5 Reasons Why COVID-19 Shouldn’t Delay Your Care Today

5 Reasons Why COVID-19 Shouldn’t Delay Your Care Today

Over the past several months, COVID-19 has continued to disrupt life as we know it, causing an overwhelming number of delays and cancellations. But, as we begin to move forward and understand the new sense of normalcy before us, one thing’s for certain: your health care needs are too significant to be placed on hold.

Your Health is Our Priority

With hospitals and medical providers resuming care for non-emergent and elective surgeries, you can now get back to your personalized health care plans and provider-recommended procedures.

Here are five reasons why you should not delay necessary care or treatment.

1. You’re experiencing signs of an emergency.

If you have a medical concern that’s urgent and emergent, don’t postpone your treatment. Hospitals everywhere are taking special precautions to make sure patients stay safe, which means your health is our priority. A few signs that you might need to seek emergency care include:

  • Shortness of breath
  • Strong, persistent abdominal pain
  • Sudden vision and balance problems, numbness or weakness
  • Allergic reactions
  • Chest pain
  • Loss of consciousness
  • Uncontrolled bleeding
  • Broken bones and deep wounds
  • Sudden and unbearable headaches
  • Severe burns
  • Poisoning or drug overdose
  • Emotional or mental health emergency

While this is not an all-inclusive list, if you feel your situation requires attention, consult your medical provider or call 9-1-1 for any other severe or concerning signs. Remember, time is of the essence when it comes to an emergent situation.

2. Your mental and physical well-being will improve with medical care.

Doctors warn that further delays in treatment may not only lead to an unnecessary amount of mental angst and worry but could also progress your symptoms or disease into an advanced stage. Therefore, whether or not you had a scheduled surgery or procedure that was cancelled due to the pandemic or you’ve been considering treatment, now’s the time to get care. And while we understand there may be hesitation to reschedule your postponed procedure, you can rest assured that we’re prepared and committed to providing you with high quality and compassionate care.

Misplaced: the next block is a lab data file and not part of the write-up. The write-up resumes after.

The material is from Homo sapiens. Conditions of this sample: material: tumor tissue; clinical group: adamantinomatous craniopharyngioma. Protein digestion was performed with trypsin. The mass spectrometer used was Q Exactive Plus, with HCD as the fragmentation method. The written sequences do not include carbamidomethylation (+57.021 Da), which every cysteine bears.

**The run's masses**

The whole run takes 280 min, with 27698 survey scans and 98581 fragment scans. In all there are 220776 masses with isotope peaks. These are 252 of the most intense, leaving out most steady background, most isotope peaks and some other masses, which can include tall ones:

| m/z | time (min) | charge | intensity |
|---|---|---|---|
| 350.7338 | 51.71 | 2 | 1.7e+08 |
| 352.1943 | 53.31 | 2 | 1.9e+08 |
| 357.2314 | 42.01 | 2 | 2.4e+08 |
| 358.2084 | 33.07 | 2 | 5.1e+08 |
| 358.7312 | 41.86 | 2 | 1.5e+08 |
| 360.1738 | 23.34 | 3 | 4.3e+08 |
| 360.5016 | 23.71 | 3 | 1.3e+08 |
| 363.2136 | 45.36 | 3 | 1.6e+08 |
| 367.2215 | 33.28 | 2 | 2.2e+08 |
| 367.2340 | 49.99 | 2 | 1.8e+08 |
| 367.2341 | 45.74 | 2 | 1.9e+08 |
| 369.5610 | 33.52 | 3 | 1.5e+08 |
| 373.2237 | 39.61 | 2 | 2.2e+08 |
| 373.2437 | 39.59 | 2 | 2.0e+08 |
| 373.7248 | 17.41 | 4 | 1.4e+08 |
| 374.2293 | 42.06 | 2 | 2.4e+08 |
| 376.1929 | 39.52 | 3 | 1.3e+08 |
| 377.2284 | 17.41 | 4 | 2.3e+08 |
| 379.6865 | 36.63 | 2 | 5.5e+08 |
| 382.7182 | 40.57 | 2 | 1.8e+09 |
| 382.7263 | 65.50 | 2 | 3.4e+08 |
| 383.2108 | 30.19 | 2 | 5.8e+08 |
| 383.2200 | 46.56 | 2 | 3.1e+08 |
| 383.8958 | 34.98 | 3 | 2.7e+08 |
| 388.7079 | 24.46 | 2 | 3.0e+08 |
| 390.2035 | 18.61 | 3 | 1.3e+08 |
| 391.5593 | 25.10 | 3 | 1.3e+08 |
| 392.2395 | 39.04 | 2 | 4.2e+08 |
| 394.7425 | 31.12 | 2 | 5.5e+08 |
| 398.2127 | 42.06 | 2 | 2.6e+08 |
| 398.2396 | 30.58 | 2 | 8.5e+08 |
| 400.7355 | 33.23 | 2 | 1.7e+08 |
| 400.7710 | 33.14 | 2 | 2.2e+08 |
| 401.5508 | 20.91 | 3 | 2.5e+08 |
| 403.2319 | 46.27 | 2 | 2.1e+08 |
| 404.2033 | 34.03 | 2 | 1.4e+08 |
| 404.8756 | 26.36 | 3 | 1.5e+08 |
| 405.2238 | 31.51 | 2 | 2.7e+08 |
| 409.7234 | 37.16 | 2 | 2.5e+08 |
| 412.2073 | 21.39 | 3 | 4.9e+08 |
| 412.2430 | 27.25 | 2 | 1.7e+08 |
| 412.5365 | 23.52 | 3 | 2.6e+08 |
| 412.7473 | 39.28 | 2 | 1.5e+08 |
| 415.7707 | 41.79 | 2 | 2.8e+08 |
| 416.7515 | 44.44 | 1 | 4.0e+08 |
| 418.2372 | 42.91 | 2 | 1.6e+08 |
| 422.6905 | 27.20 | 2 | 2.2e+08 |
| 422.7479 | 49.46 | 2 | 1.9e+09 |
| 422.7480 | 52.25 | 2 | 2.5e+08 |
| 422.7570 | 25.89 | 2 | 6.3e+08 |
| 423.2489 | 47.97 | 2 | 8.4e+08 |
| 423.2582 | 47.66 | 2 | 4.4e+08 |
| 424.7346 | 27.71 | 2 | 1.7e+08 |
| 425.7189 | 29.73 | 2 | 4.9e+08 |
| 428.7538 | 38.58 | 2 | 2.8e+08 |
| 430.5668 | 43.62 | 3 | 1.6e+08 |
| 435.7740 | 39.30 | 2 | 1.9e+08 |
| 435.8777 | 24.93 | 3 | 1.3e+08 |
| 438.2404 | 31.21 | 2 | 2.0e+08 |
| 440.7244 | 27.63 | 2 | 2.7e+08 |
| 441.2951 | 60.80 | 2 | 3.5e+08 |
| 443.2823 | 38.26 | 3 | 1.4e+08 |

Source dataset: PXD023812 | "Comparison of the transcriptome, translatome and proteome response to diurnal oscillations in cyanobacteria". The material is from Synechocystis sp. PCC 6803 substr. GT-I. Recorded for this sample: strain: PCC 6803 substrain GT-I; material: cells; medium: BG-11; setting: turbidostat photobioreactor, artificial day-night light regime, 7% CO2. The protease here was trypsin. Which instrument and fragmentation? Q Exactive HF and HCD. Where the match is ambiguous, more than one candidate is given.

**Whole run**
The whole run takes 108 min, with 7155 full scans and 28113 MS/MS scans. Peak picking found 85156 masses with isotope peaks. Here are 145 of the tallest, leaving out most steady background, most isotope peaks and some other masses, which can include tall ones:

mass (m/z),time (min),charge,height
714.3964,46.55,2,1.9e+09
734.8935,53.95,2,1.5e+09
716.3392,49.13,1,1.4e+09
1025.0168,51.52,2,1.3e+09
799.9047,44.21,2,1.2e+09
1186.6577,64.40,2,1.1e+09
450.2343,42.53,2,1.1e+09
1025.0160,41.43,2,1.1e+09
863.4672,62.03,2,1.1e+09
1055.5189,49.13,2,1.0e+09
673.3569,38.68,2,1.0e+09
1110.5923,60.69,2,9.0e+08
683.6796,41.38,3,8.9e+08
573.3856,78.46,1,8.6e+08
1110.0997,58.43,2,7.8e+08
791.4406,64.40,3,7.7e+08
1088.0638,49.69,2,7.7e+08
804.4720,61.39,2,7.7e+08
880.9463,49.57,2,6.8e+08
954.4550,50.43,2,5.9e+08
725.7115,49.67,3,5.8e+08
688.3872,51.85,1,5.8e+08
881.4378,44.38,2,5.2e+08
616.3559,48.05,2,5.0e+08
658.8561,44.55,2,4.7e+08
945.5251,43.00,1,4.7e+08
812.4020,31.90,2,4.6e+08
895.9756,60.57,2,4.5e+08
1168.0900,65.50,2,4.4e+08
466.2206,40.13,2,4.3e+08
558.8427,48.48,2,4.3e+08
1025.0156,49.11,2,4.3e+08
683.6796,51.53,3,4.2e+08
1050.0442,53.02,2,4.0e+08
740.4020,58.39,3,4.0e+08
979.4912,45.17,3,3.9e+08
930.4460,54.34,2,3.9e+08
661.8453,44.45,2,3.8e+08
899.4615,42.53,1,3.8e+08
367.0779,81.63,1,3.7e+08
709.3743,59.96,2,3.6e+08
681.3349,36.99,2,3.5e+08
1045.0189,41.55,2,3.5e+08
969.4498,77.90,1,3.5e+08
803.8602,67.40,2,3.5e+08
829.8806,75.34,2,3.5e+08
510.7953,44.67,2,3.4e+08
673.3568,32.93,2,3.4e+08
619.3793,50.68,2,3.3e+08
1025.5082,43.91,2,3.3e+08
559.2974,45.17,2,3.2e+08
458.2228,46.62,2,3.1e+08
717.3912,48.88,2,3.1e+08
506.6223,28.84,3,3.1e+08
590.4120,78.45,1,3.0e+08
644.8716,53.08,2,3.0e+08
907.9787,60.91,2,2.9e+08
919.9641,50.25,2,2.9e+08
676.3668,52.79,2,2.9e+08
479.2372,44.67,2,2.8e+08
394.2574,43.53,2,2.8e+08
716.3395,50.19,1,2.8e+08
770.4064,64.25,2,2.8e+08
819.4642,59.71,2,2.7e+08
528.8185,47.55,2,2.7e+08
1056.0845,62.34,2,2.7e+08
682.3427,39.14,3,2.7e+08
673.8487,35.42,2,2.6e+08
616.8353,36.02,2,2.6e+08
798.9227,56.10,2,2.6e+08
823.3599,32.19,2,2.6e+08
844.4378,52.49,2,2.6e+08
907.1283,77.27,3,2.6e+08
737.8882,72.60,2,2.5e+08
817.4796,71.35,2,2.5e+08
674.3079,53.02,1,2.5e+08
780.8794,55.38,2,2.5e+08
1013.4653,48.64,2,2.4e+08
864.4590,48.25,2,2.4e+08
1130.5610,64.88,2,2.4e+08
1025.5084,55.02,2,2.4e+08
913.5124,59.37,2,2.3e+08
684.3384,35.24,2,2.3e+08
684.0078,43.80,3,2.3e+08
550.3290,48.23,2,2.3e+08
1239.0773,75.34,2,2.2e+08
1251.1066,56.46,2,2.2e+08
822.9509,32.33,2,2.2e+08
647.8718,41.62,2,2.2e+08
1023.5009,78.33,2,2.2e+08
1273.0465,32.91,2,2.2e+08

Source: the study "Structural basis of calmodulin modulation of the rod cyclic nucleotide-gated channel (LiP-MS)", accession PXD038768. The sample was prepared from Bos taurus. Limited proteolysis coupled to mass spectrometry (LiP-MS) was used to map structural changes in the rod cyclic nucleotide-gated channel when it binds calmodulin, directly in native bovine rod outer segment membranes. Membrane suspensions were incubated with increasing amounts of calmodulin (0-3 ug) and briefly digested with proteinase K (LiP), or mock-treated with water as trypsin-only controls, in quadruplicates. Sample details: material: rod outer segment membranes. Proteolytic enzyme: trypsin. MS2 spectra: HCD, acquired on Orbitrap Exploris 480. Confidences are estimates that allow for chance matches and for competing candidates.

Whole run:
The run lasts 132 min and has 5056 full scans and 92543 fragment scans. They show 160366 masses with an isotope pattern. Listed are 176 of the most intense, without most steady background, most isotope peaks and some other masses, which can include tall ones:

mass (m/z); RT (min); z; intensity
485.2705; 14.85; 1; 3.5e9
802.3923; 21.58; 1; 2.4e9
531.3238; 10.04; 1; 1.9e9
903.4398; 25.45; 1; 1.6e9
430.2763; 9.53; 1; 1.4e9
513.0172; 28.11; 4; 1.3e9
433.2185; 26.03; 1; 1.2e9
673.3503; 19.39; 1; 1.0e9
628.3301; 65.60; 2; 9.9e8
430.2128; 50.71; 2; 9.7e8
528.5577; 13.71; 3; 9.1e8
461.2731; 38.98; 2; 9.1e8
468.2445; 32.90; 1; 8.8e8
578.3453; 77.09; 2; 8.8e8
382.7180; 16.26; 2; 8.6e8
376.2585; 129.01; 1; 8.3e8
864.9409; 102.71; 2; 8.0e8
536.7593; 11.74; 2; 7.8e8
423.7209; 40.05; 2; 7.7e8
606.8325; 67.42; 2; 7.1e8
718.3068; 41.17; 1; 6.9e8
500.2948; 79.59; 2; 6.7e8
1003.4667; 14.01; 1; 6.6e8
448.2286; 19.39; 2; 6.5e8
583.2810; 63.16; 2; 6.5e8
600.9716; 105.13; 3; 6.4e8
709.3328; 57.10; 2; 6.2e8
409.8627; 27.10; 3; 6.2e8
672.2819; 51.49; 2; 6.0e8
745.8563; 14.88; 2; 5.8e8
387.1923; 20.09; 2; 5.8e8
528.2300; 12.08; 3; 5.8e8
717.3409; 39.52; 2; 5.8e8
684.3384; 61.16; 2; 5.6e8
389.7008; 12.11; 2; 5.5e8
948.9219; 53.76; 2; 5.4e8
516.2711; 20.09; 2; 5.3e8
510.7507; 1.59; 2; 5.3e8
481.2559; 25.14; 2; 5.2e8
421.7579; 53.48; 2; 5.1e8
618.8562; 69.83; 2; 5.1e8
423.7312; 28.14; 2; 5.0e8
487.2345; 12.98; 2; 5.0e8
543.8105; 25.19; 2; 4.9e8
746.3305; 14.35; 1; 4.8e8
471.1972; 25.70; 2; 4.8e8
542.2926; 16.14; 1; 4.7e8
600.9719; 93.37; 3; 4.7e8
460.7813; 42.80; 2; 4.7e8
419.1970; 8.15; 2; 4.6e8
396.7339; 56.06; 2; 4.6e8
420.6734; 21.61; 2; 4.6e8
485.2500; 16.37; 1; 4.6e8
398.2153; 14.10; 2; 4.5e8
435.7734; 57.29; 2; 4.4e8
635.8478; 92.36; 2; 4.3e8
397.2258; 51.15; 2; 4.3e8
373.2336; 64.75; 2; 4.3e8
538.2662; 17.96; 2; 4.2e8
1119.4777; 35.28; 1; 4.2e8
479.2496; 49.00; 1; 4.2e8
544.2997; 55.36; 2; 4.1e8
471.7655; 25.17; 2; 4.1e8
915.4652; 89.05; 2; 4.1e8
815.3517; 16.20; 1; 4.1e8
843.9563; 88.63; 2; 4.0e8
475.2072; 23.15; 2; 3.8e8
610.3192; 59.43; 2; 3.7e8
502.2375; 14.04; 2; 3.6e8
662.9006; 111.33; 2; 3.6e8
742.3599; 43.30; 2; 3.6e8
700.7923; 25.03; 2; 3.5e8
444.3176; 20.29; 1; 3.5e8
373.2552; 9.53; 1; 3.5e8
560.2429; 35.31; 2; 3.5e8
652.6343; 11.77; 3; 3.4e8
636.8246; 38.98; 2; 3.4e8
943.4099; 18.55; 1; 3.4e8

3. You’re due for preventive care.

Regular preventive health screenings, such as mammograms, colonoscopies and check-ups, are vital for the early detection of possible issues. The earlier your doctor discovers signs of a problem, there is a better chance treatment options will lead to successful outcomes.

According to the U.S. Centers for Disease Control and Prevention (CDC), several factors that additionally impact how often you should see your medical provider include age, lifestyle choices and health and family history. If you are an individual with several health concerns or at high-risk of developing a health-related issue, preventive care is essential.

4. You feel safe with your hospital’s safety measures.

For every place you go, it’s important you feel safe – especially when it comes to your health. This is why we’ve implemented several safety protocols and actions, including:

  • Separate care areas within the hospital for treatment of COVID-19 patients and non-COVID-19 patients
  • A safe triage and screening process in our Emergency Department
  • Ongoing temperature monitoring for patients, visitors and employees
  • Routine testing of all admitted patients for COVID-19
  • Regular handwashing with soap and water (or use of alcohol-based sanitizer containing at least 60 percent alcohol when soap and water aren’t readily available)
  • Rigorous cleaning and sanitizing, including the ongoing testing of air, water and surfaces
  • Distribution of masks to patients, visitors and employees with the requirement for them to be worn in all areas
  • Provision of appropriate personal protective equipment for employees
  • Practice of physical distancing, including limiting elevator use to 2 to 4 people and blocking seats that are close together in waiting areas
  • Restriction of visitors consistent with directives from our state

5. You have a plan.

These days, a visit to your doctor or hospital may certainly look a little different, especially with the rise of virtual care options. However, no matter how you’re connecting with your medical provider, it’s important to always have a plan in place. Here are a few things to consider before your next appointment.

Before Your Visit

  • Connect with your provider’s office to learn where to park and enter before your arrival.
  • When possible, try to schedule all visits, such as those involving labs or X-rays, on the same day as your appointment.
  • If staying in the hospital, ask your provider about the current visitor policy and discuss communication options for family members, including phone calls and video chats.
  • If scheduled for surgery, you’ll receive a COVID-19 test before your procedure can begin in a non-COVID area of the facility. If you test positive, discuss next steps with your physician.

Upon Your Arrival

  • Wear a cloth face covering or mask for your visit. If you don’t have a covering or mask, one will be provided to you.
  • Your temperature will be taken upon arrival. If you have a fever (100 degrees or higher), you’ll be moved to an isolated area.